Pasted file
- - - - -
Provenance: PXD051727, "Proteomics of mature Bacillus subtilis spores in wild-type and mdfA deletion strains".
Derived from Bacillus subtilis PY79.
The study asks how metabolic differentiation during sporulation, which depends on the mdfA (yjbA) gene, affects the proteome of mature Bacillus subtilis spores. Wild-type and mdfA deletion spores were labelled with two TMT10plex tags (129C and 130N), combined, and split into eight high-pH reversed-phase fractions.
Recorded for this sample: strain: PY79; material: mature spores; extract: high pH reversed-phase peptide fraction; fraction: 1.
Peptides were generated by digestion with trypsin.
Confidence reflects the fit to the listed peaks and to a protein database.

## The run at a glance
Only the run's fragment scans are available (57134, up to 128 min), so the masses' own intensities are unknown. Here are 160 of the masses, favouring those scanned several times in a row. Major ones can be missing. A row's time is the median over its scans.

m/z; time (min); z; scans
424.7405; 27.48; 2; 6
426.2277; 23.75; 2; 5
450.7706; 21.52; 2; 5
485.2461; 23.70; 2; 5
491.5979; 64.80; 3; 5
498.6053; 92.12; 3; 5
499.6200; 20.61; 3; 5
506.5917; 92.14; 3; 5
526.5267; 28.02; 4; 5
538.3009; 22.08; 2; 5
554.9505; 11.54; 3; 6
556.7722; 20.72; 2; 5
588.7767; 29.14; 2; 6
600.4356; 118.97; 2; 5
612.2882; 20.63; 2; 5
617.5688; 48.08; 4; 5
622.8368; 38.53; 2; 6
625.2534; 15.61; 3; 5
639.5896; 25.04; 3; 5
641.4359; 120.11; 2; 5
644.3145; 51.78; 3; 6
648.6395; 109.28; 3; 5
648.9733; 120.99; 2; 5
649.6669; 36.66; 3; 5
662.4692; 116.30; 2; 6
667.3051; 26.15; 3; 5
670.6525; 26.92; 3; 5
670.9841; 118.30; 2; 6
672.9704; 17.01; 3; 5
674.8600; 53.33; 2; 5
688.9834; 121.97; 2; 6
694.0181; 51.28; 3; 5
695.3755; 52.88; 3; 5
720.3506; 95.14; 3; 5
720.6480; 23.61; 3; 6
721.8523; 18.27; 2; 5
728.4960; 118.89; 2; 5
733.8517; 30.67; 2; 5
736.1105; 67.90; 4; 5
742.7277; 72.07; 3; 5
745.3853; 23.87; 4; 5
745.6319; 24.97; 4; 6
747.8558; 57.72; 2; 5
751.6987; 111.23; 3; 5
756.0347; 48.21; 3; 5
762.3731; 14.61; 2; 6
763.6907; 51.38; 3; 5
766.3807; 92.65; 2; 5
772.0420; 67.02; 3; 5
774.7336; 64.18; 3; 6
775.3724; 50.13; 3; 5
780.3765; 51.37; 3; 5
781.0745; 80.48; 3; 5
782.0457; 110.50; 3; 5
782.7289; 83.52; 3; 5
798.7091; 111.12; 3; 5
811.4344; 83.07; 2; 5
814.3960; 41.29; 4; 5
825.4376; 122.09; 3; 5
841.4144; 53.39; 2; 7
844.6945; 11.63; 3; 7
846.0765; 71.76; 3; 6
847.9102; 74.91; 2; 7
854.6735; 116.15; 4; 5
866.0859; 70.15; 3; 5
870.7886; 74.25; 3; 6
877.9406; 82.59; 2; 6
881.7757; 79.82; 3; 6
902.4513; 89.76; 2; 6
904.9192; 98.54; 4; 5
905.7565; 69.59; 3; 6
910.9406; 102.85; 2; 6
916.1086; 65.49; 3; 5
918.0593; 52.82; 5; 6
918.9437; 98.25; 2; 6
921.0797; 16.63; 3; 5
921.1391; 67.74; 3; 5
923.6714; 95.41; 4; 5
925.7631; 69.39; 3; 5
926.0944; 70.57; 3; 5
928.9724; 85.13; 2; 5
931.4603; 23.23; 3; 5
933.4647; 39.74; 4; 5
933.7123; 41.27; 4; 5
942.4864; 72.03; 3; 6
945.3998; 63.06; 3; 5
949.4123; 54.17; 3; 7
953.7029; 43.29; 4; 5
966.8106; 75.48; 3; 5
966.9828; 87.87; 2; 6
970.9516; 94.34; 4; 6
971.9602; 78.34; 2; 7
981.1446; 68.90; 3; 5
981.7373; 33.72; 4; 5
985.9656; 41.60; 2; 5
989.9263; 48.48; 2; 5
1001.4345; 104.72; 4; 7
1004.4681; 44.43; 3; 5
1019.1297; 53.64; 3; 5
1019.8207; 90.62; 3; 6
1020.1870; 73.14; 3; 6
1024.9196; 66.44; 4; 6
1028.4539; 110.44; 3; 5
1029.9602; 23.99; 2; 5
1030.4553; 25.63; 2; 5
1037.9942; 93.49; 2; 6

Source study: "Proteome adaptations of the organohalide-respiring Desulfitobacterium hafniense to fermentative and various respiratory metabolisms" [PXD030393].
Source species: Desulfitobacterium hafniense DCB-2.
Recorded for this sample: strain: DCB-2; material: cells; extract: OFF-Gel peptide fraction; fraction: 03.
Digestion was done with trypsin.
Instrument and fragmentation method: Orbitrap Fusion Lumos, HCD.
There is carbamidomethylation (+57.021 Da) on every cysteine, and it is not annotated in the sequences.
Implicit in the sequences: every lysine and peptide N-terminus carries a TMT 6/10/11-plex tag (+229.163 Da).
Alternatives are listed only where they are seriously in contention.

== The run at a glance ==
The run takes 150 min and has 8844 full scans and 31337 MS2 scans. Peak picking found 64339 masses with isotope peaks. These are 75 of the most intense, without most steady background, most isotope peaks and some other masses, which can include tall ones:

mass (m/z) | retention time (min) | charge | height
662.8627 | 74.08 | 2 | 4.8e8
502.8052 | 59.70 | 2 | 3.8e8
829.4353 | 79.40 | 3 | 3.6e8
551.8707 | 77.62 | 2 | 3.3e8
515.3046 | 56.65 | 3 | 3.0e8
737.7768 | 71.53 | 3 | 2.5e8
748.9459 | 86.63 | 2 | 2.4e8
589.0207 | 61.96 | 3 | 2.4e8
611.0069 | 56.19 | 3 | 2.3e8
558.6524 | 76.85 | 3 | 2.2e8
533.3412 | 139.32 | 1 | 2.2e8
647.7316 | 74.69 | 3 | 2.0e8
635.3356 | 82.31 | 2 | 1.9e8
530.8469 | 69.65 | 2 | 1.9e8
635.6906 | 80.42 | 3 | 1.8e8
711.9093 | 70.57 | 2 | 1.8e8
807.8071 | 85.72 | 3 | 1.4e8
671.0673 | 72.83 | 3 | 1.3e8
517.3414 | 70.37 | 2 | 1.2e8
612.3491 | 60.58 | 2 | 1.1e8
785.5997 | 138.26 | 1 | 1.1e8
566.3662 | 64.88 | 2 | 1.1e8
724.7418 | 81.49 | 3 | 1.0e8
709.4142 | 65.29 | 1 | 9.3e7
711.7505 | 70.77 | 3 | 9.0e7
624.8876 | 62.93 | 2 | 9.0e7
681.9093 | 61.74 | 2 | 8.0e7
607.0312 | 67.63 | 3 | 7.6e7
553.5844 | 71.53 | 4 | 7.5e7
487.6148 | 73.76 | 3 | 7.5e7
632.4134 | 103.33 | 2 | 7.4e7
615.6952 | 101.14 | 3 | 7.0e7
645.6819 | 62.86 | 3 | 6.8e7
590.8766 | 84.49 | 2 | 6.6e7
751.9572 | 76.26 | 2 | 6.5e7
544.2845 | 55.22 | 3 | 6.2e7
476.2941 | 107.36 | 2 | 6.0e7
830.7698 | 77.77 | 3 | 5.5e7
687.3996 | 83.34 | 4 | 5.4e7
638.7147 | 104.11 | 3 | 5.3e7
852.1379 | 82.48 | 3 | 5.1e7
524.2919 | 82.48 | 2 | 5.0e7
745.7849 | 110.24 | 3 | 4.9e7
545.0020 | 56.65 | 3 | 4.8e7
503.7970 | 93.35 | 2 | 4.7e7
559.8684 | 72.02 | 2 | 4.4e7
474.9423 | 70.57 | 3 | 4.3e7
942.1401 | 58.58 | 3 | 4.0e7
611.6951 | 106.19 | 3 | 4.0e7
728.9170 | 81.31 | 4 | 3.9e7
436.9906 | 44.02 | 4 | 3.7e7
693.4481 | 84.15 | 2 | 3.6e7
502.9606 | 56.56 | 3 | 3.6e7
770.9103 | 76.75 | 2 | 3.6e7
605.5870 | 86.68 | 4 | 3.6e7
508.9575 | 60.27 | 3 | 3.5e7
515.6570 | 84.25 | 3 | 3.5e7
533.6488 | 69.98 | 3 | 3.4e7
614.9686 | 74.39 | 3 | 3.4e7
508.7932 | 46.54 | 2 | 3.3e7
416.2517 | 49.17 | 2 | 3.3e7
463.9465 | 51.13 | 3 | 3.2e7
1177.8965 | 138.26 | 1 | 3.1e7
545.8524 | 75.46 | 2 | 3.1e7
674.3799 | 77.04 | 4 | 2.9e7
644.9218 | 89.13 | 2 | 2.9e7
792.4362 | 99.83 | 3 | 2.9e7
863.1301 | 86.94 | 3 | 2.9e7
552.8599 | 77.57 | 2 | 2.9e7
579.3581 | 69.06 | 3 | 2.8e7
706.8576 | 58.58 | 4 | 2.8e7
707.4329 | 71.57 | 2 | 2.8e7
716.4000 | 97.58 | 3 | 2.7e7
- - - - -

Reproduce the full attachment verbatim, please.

Provenance: PXD051727, "Proteomics of mature Bacillus subtilis spores in wild-type and mdfA deletion strains".
Derived from Bacillus subtilis PY79.
The study asks how metabolic differentiation during sporulation, which depends on the mdfA (yjbA) gene, affects the proteome of mature Bacillus subtilis spores. Wild-type and mdfA deletion spores were labelled with two TMT10plex tags (129C and 130N), combined, and split into eight high-pH reversed-phase fractions.
Recorded for this sample: strain: PY79; material: mature spores; extract: high pH reversed-phase peptide fraction; fraction: 1.
Peptides were generated by digestion with trypsin.
Confidence reflects the fit to the listed peaks and to a protein database.

## The run at a glance
Only the run's fragment scans are available (57134, up to 128 min), so the masses' own intensities are unknown. Here are 160 of the masses, favouring those scanned several times in a row. Major ones can be missing. A row's time is the median over its scans.

m/z; time (min); z; scans
424.7405; 27.48; 2; 6
426.2277; 23.75; 2; 5
450.7706; 21.52; 2; 5
485.2461; 23.70; 2; 5
491.5979; 64.80; 3; 5
498.6053; 92.12; 3; 5
499.6200; 20.61; 3; 5
506.5917; 92.14; 3; 5
526.5267; 28.02; 4; 5
538.3009; 22.08; 2; 5
554.9505; 11.54; 3; 6
556.7722; 20.72; 2; 5
588.7767; 29.14; 2; 6
600.4356; 118.97; 2; 5
612.2882; 20.63; 2; 5
617.5688; 48.08; 4; 5
622.8368; 38.53; 2; 6
625.2534; 15.61; 3; 5
639.5896; 25.04; 3; 5
641.4359; 120.11; 2; 5
644.3145; 51.78; 3; 6
648.6395; 109.28; 3; 5
648.9733; 120.99; 2; 5
649.6669; 36.66; 3; 5
662.4692; 116.30; 2; 6
667.3051; 26.15; 3; 5
670.6525; 26.92; 3; 5
670.9841; 118.30; 2; 6
672.9704; 17.01; 3; 5
674.8600; 53.33; 2; 5
688.9834; 121.97; 2; 6
694.0181; 51.28; 3; 5
695.3755; 52.88; 3; 5
720.3506; 95.14; 3; 5
720.6480; 23.61; 3; 6
721.8523; 18.27; 2; 5
728.4960; 118.89; 2; 5
733.8517; 30.67; 2; 5
736.1105; 67.90; 4; 5
742.7277; 72.07; 3; 5
745.3853; 23.87; 4; 5
745.6319; 24.97; 4; 6
747.8558; 57.72; 2; 5
751.6987; 111.23; 3; 5
756.0347; 48.21; 3; 5
762.3731; 14.61; 2; 6
763.6907; 51.38; 3; 5
766.3807; 92.65; 2; 5
772.0420; 67.02; 3; 5
774.7336; 64.18; 3; 6
775.3724; 50.13; 3; 5
780.3765; 51.37; 3; 5
781.0745; 80.48; 3; 5
782.0457; 110.50; 3; 5
782.7289; 83.52; 3; 5
798.7091; 111.12; 3; 5
811.4344; 83.07; 2; 5
814.3960; 41.29; 4; 5
825.4376; 122.09; 3; 5
841.4144; 53.39; 2; 7
844.6945; 11.63; 3; 7
846.0765; 71.76; 3; 6
847.9102; 74.91; 2; 7
854.6735; 116.15; 4; 5
866.0859; 70.15; 3; 5
870.7886; 74.25; 3; 6
877.9406; 82.59; 2; 6
881.7757; 79.82; 3; 6
902.4513; 89.76; 2; 6
904.9192; 98.54; 4; 5
905.7565; 69.59; 3; 6
910.9406; 102.85; 2; 6
916.1086; 65.49; 3; 5
918.0593; 52.82; 5; 6
918.9437; 98.25; 2; 6
921.0797; 16.63; 3; 5
921.1391; 67.74; 3; 5
923.6714; 95.41; 4; 5
925.7631; 69.39; 3; 5
926.0944; 70.57; 3; 5
928.9724; 85.13; 2; 5
931.4603; 23.23; 3; 5
933.4647; 39.74; 4; 5
933.7123; 41.27; 4; 5
942.4864; 72.03; 3; 6
945.3998; 63.06; 3; 5
949.4123; 54.17; 3; 7
953.7029; 43.29; 4; 5
966.8106; 75.48; 3; 5
966.9828; 87.87; 2; 6
970.9516; 94.34; 4; 6
971.9602; 78.34; 2; 7
981.1446; 68.90; 3; 5
981.7373; 33.72; 4; 5
985.9656; 41.60; 2; 5
989.9263; 48.48; 2; 5
1001.4345; 104.72; 4; 7
1004.4681; 44.43; 3; 5
1019.1297; 53.64; 3; 5
1019.8207; 90.62; 3; 6
1020.1870; 73.14; 3; 6
1024.9196; 66.44; 4; 6
1028.4539; 110.44; 3; 5
1029.9602; 23.99; 2; 5
1030.4553; 25.63; 2; 5
1037.9942; 93.49; 2; 6

Source study: "Proteome adaptations of the organohalide-respiring Desulfitobacterium hafniense to fermentative and various respiratory metabolisms" [PXD030393].
Source species: Desulfitobacterium hafniense DCB-2.
Recorded for this sample: strain: DCB-2; material: cells; extract: OFF-Gel peptide fraction; fraction: 03.
Digestion was done with trypsin.
Instrument and fragmentation method: Orbitrap Fusion Lumos, HCD.
There is carbamidomethylation (+57.021 Da) on every cysteine, and it is not annotated in the sequences.
Implicit in the sequences: every lysine and peptide N-terminus carries a TMT 6/10/11-plex tag (+229.163 Da).
Alternatives are listed only where they are seriously in contention.

== The run at a glance ==
The run takes 150 min and has 8844 full scans and 31337 MS2 scans. Peak picking found 64339 masses with isotope peaks. These are 75 of the most intense, without most steady background, most isotope peaks and some other masses, which can include tall ones:

mass (m/z) | retention time (min) | charge | height
662.8627 | 74.08 | 2 | 4.8e8
502.8052 | 59.70 | 2 | 3.8e8
829.4353 | 79.40 | 3 | 3.6e8
551.8707 | 77.62 | 2 | 3.3e8
515.3046 | 56.65 | 3 | 3.0e8
737.7768 | 71.53 | 3 | 2.5e8
748.9459 | 86.63 | 2 | 2.4e8
589.0207 | 61.96 | 3 | 2.4e8
611.0069 | 56.19 | 3 | 2.3e8
558.6524 | 76.85 | 3 | 2.2e8
533.3412 | 139.32 | 1 | 2.2e8
647.7316 | 74.69 | 3 | 2.0e8
635.3356 | 82.31 | 2 | 1.9e8
530.8469 | 69.65 | 2 | 1.9e8
635.6906 | 80.42 | 3 | 1.8e8
711.9093 | 70.57 | 2 | 1.8e8
807.8071 | 85.72 | 3 | 1.4e8
671.0673 | 72.83 | 3 | 1.3e8
517.3414 | 70.37 | 2 | 1.2e8
612.3491 | 60.58 | 2 | 1.1e8
785.5997 | 138.26 | 1 | 1.1e8
566.3662 | 64.88 | 2 | 1.1e8
724.7418 | 81.49 | 3 | 1.0e8
709.4142 | 65.29 | 1 | 9.3e7
711.7505 | 70.77 | 3 | 9.0e7
624.8876 | 62.93 | 2 | 9.0e7
681.9093 | 61.74 | 2 | 8.0e7
607.0312 | 67.63 | 3 | 7.6e7
553.5844 | 71.53 | 4 | 7.5e7
487.6148 | 73.76 | 3 | 7.5e7
632.4134 | 103.33 | 2 | 7.4e7
615.6952 | 101.14 | 3 | 7.0e7
645.6819 | 62.86 | 3 | 6.8e7
590.8766 | 84.49 | 2 | 6.6e7
751.9572 | 76.26 | 2 | 6.5e7
544.2845 | 55.22 | 3 | 6.2e7
476.2941 | 107.36 | 2 | 6.0e7
830.7698 | 77.77 | 3 | 5.5e7
687.3996 | 83.34 | 4 | 5.4e7
638.7147 | 104.11 | 3 | 5.3e7
852.1379 | 82.48 | 3 | 5.1e7
524.2919 | 82.48 | 2 | 5.0e7
745.7849 | 110.24 | 3 | 4.9e7
545.0020 | 56.65 | 3 | 4.8e7
503.7970 | 93.35 | 2 | 4.7e7
559.8684 | 72.02 | 2 | 4.4e7
474.9423 | 70.57 | 3 | 4.3e7
942.1401 | 58.58 | 3 | 4.0e7
611.6951 | 106.19 | 3 | 4.0e7
728.9170 | 81.31 | 4 | 3.9e7
436.9906 | 44.02 | 4 | 3.7e7
693.4481 | 84.15 | 2 | 3.6e7
502.9606 | 56.56 | 3 | 3.6e7
770.9103 | 76.75 | 2 | 3.6e7
605.5870 | 86.68 | 4 | 3.6e7
508.9575 | 60.27 | 3 | 3.5e7
515.6570 | 84.25 | 3 | 3.5e7
533.6488 | 69.98 | 3 | 3.4e7
614.9686 | 74.39 | 3 | 3.4e7
508.7932 | 46.54 | 2 | 3.3e7
416.2517 | 49.17 | 2 | 3.3e7
463.9465 | 51.13 | 3 | 3.2e7
1177.8965 | 138.26 | 1 | 3.1e7
545.8524 | 75.46 | 2 | 3.1e7
674.3799 | 77.04 | 4 | 2.9e7
644.9218 | 89.13 | 2 | 2.9e7
792.4362 | 99.83 | 3 | 2.9e7
863.1301 | 86.94 | 3 | 2.9e7
552.8599 | 77.57 | 2 | 2.9e7
579.3581 | 69.06 | 3 | 2.8e7
706.8576 | 58.58 | 4 | 2.8e7
707.4329 | 71.57 | 2 | 2.8e7
716.4000 | 97.58 | 3 | 2.7e7